In the world of streaming, gameplay is only half the game. You also need great audio if you want to stand out, but even that may not be enough. Recently, Razer unveiled the Razer Seiren Emote (see it at Amazon), a condenser streaming mic with a built-in LED grid that displays animations for your stream. It’s made a number of other improvements from the original Seiren X, but does the LED grid and new hypercardioid pattern justify the $179 cost?
Razer Seiren Emote – Design and Features
By appearances, the Seiren Emote is nearly identical to the Seiren X. The design remains simple with only a mute button and volume knob on the mic’s face. The look is enhanced with glossy rings above and below the grille protecting the capsule. Apart from the stand, the grille is the only part of the microphone that’s not plastic, which is surprising at this price. The Audio-Technica AT2020USB and Blue Yeti are both cheaper and feature durable metal frames which makes the Emote feel cheap in comparison.
Moving downward, the bottom of the mic features a headphone jack for zero-latency monitoring. The Emote also acts as a sound card and passes through all of your PC audio while streaming. It works great for keeping an ear on your levels but since there is no gain or sidetone control, I was forced to alt+tab out of my game whenever I had to make an adjustment.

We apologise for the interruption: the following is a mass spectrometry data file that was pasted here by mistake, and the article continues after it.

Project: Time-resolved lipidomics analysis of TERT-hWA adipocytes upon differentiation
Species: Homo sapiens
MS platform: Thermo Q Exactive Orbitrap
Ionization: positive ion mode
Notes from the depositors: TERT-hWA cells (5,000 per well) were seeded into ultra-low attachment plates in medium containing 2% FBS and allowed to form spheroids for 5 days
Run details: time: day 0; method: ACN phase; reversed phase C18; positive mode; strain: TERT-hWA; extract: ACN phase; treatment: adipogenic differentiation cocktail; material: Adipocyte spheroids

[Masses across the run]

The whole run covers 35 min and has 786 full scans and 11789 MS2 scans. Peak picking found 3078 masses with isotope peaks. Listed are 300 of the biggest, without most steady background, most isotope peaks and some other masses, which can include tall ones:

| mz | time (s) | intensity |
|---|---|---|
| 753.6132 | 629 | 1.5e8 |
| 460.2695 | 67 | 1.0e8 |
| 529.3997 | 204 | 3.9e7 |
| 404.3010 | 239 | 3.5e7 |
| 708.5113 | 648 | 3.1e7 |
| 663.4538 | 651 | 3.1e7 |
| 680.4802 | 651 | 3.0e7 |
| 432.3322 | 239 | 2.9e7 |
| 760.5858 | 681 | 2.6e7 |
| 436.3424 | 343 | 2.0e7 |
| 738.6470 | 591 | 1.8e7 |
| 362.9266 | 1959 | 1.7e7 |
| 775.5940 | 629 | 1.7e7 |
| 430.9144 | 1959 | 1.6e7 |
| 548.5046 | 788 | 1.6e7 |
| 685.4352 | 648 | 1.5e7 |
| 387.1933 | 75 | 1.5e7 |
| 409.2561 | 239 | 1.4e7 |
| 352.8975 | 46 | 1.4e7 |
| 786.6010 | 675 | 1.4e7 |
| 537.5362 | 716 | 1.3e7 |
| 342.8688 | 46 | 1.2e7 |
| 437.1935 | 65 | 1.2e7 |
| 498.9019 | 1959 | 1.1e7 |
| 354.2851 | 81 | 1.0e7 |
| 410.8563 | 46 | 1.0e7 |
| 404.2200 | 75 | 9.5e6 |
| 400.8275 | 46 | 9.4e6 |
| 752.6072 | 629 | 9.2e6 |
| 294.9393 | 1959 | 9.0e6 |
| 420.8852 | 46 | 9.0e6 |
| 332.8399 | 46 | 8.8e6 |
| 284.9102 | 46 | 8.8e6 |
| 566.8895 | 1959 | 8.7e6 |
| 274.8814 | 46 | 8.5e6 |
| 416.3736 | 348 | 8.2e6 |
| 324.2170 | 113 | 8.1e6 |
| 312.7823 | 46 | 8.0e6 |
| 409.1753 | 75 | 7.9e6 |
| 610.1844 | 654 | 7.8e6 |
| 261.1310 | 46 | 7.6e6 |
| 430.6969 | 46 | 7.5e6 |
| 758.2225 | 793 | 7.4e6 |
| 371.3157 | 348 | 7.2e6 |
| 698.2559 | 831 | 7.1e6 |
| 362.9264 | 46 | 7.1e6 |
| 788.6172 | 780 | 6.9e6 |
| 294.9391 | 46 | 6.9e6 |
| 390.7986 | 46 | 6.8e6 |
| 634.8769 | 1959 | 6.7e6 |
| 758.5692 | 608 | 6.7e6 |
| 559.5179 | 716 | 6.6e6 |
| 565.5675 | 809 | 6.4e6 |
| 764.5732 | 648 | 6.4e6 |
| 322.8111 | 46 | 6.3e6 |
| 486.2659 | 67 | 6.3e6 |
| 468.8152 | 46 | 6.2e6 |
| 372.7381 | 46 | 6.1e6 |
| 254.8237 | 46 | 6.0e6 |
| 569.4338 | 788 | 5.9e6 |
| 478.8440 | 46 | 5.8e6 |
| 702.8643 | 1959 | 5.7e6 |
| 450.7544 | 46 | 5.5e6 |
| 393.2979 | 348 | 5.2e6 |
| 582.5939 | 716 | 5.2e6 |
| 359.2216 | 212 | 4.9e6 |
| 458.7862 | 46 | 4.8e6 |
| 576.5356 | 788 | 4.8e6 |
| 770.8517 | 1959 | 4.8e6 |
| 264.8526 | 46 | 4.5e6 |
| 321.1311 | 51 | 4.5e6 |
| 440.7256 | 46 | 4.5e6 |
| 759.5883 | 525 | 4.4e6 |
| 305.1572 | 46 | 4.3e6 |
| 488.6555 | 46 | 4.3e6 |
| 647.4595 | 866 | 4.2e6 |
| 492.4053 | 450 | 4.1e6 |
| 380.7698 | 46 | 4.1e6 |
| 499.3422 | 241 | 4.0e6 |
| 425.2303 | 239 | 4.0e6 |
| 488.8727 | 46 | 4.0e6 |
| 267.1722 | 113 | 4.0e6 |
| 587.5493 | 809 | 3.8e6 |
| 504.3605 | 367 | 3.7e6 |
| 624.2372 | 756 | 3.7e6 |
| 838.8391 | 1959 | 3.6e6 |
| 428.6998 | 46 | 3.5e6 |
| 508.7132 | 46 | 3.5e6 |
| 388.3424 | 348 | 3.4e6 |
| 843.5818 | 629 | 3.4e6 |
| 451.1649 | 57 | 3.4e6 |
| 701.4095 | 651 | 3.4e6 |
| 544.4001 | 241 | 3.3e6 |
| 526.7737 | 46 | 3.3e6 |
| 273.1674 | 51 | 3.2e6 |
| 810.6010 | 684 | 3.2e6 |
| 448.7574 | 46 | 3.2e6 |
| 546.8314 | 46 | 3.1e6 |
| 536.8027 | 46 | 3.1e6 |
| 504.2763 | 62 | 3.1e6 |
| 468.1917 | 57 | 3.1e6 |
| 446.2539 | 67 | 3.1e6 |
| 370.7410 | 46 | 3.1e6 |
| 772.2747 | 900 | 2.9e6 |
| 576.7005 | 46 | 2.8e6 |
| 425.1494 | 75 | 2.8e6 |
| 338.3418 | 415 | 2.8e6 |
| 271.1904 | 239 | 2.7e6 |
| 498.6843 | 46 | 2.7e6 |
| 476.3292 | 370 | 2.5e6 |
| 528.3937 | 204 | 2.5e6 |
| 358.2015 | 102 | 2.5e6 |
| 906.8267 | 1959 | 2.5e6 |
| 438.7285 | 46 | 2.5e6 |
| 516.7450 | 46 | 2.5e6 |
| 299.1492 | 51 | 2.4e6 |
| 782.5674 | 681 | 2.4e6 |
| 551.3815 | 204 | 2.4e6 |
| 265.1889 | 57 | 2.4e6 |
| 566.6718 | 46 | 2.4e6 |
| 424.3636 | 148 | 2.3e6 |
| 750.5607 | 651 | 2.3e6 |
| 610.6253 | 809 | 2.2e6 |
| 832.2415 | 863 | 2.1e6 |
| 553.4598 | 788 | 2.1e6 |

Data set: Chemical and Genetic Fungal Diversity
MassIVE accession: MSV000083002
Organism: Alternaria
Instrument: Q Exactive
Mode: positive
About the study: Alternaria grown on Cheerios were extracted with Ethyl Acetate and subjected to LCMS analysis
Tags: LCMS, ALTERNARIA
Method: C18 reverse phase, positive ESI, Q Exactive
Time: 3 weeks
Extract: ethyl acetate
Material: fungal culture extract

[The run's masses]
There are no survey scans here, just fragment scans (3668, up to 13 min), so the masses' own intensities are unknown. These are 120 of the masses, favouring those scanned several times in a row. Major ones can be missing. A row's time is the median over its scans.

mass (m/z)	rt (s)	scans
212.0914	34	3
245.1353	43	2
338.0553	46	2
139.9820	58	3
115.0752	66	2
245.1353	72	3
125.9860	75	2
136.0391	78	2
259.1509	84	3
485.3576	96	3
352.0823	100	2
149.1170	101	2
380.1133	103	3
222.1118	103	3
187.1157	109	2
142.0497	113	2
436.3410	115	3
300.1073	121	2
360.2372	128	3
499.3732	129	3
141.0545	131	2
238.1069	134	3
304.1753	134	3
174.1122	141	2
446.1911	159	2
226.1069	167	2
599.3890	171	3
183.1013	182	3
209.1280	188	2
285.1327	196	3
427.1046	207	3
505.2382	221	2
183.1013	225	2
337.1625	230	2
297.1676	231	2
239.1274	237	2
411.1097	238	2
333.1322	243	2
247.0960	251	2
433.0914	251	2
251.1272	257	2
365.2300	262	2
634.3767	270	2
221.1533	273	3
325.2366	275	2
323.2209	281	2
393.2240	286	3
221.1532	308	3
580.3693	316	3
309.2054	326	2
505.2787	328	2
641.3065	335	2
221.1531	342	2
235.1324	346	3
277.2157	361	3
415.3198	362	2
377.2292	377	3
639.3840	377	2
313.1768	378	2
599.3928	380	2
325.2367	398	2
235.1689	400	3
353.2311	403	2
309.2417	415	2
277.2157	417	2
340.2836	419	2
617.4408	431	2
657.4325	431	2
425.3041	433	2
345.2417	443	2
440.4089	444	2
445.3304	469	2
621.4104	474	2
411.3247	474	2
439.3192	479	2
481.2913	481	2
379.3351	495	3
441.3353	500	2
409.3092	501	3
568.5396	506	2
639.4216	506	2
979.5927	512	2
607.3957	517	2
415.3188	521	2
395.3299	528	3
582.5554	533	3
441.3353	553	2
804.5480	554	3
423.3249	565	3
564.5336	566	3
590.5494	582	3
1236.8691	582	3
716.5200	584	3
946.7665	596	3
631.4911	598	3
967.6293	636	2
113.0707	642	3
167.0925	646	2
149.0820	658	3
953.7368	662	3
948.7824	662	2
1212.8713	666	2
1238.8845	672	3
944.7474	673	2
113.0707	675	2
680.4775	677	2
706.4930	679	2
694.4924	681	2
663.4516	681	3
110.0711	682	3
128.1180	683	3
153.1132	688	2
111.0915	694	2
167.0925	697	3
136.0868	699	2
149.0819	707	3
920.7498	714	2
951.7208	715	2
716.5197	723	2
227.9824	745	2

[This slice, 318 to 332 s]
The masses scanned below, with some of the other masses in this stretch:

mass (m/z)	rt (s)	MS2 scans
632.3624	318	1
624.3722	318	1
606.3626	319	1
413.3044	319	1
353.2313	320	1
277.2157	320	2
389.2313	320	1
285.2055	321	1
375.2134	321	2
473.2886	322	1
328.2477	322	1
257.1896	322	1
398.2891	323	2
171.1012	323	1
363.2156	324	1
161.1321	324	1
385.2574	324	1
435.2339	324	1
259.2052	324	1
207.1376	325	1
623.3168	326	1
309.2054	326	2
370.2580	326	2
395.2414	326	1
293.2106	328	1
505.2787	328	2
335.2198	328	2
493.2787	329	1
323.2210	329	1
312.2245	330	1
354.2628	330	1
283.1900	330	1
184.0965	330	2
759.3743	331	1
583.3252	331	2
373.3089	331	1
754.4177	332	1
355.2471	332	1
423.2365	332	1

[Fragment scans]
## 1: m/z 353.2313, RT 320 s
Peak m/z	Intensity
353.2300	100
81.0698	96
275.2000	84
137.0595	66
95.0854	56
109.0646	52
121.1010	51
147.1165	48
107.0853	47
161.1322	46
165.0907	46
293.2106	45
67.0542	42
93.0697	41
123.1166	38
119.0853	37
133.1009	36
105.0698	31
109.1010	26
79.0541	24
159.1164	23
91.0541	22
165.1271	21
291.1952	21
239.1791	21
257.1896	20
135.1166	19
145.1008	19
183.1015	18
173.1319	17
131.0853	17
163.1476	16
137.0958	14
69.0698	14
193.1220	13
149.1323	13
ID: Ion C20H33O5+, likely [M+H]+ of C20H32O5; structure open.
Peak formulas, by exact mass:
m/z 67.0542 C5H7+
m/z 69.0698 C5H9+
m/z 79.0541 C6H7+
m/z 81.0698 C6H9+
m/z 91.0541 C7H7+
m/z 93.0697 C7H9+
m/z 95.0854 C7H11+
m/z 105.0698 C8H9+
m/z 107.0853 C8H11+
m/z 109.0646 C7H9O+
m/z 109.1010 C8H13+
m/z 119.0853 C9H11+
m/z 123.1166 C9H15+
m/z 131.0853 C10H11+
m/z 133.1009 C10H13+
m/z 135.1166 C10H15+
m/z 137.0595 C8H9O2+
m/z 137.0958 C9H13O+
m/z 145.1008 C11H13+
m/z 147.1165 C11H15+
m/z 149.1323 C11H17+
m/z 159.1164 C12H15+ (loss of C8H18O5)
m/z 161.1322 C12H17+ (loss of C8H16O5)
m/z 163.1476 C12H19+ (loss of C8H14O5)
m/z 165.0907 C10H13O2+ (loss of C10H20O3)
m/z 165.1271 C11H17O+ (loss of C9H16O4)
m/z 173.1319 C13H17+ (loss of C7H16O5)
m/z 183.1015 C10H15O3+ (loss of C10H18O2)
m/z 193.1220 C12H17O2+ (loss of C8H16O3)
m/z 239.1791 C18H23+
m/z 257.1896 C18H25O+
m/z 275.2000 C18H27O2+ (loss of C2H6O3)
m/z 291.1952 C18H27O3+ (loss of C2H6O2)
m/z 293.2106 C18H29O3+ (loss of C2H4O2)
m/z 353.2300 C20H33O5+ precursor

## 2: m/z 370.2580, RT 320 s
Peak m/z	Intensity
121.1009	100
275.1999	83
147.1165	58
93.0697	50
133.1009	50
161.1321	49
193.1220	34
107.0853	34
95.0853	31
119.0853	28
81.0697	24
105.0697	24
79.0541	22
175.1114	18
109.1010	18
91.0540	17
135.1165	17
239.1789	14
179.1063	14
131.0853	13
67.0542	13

The stand has been improved from its predecessor and now gives the much-needed option for more height. It features a tiltable ball-head for adjusting to the proper angle and you can attach a 1 ¼ inch adapter or a five-inch gooseneck. Each piece is metal and solidly built but the base is too small for big adjustments. Tilting the ball-head and adjusting the gooseneck more than a touch in that direction causes it to tip, so there are no hard angles here. Thankfully, the ball-head provides a plentiful amount of adjustment on its own and should suit most streamers.
Despite featuring a foam pad on its bottom, the base also falls short in isolating the mic from noise traveling through your desk. Setting a drink down comes through loud and clear. I found the Emote best suited for use on a boom arm where it can be isolated from these sounds and better positioned near your mouth where it also sounds the best. The gooseneck is definitely an improvement from the X in terms of positioning, but I still had to lean over to get the best capture from it.
The big selling point of the Emote is the LED array behind the rear grille. It’s made up of an 8-by-8 grid, essentially giving it an 8-bit, pixel art aesthetic. Using Razer’s Streamer Companion App, you can link the Emote to your Twitch or Mixer account, allowing it to automatically display graphics based on stream events. These are completely customizable based on the event, so if you earn a new subscriber you can choose exactly what’s displayed. In my case, I might choose to make it display the “fire” icon. You can also configure these to react to chat emotes, giving a layer of interactivity
There are dozens of emotes to choose from. A good number of them animate, too, like the scrolling “LET’S GO” text. The Streamer Companion App also gives you the ability to create your own emote or background icon that can display when an emote isn’t being displayed. You can even import custom GIFs, provided they’re only 8 by 8-pixels. With a quick Google Image search, I was able to find and import a neat candle-flame GIF, shrink it down in Photoshop, and make my Emote flicker with a custom fire animation.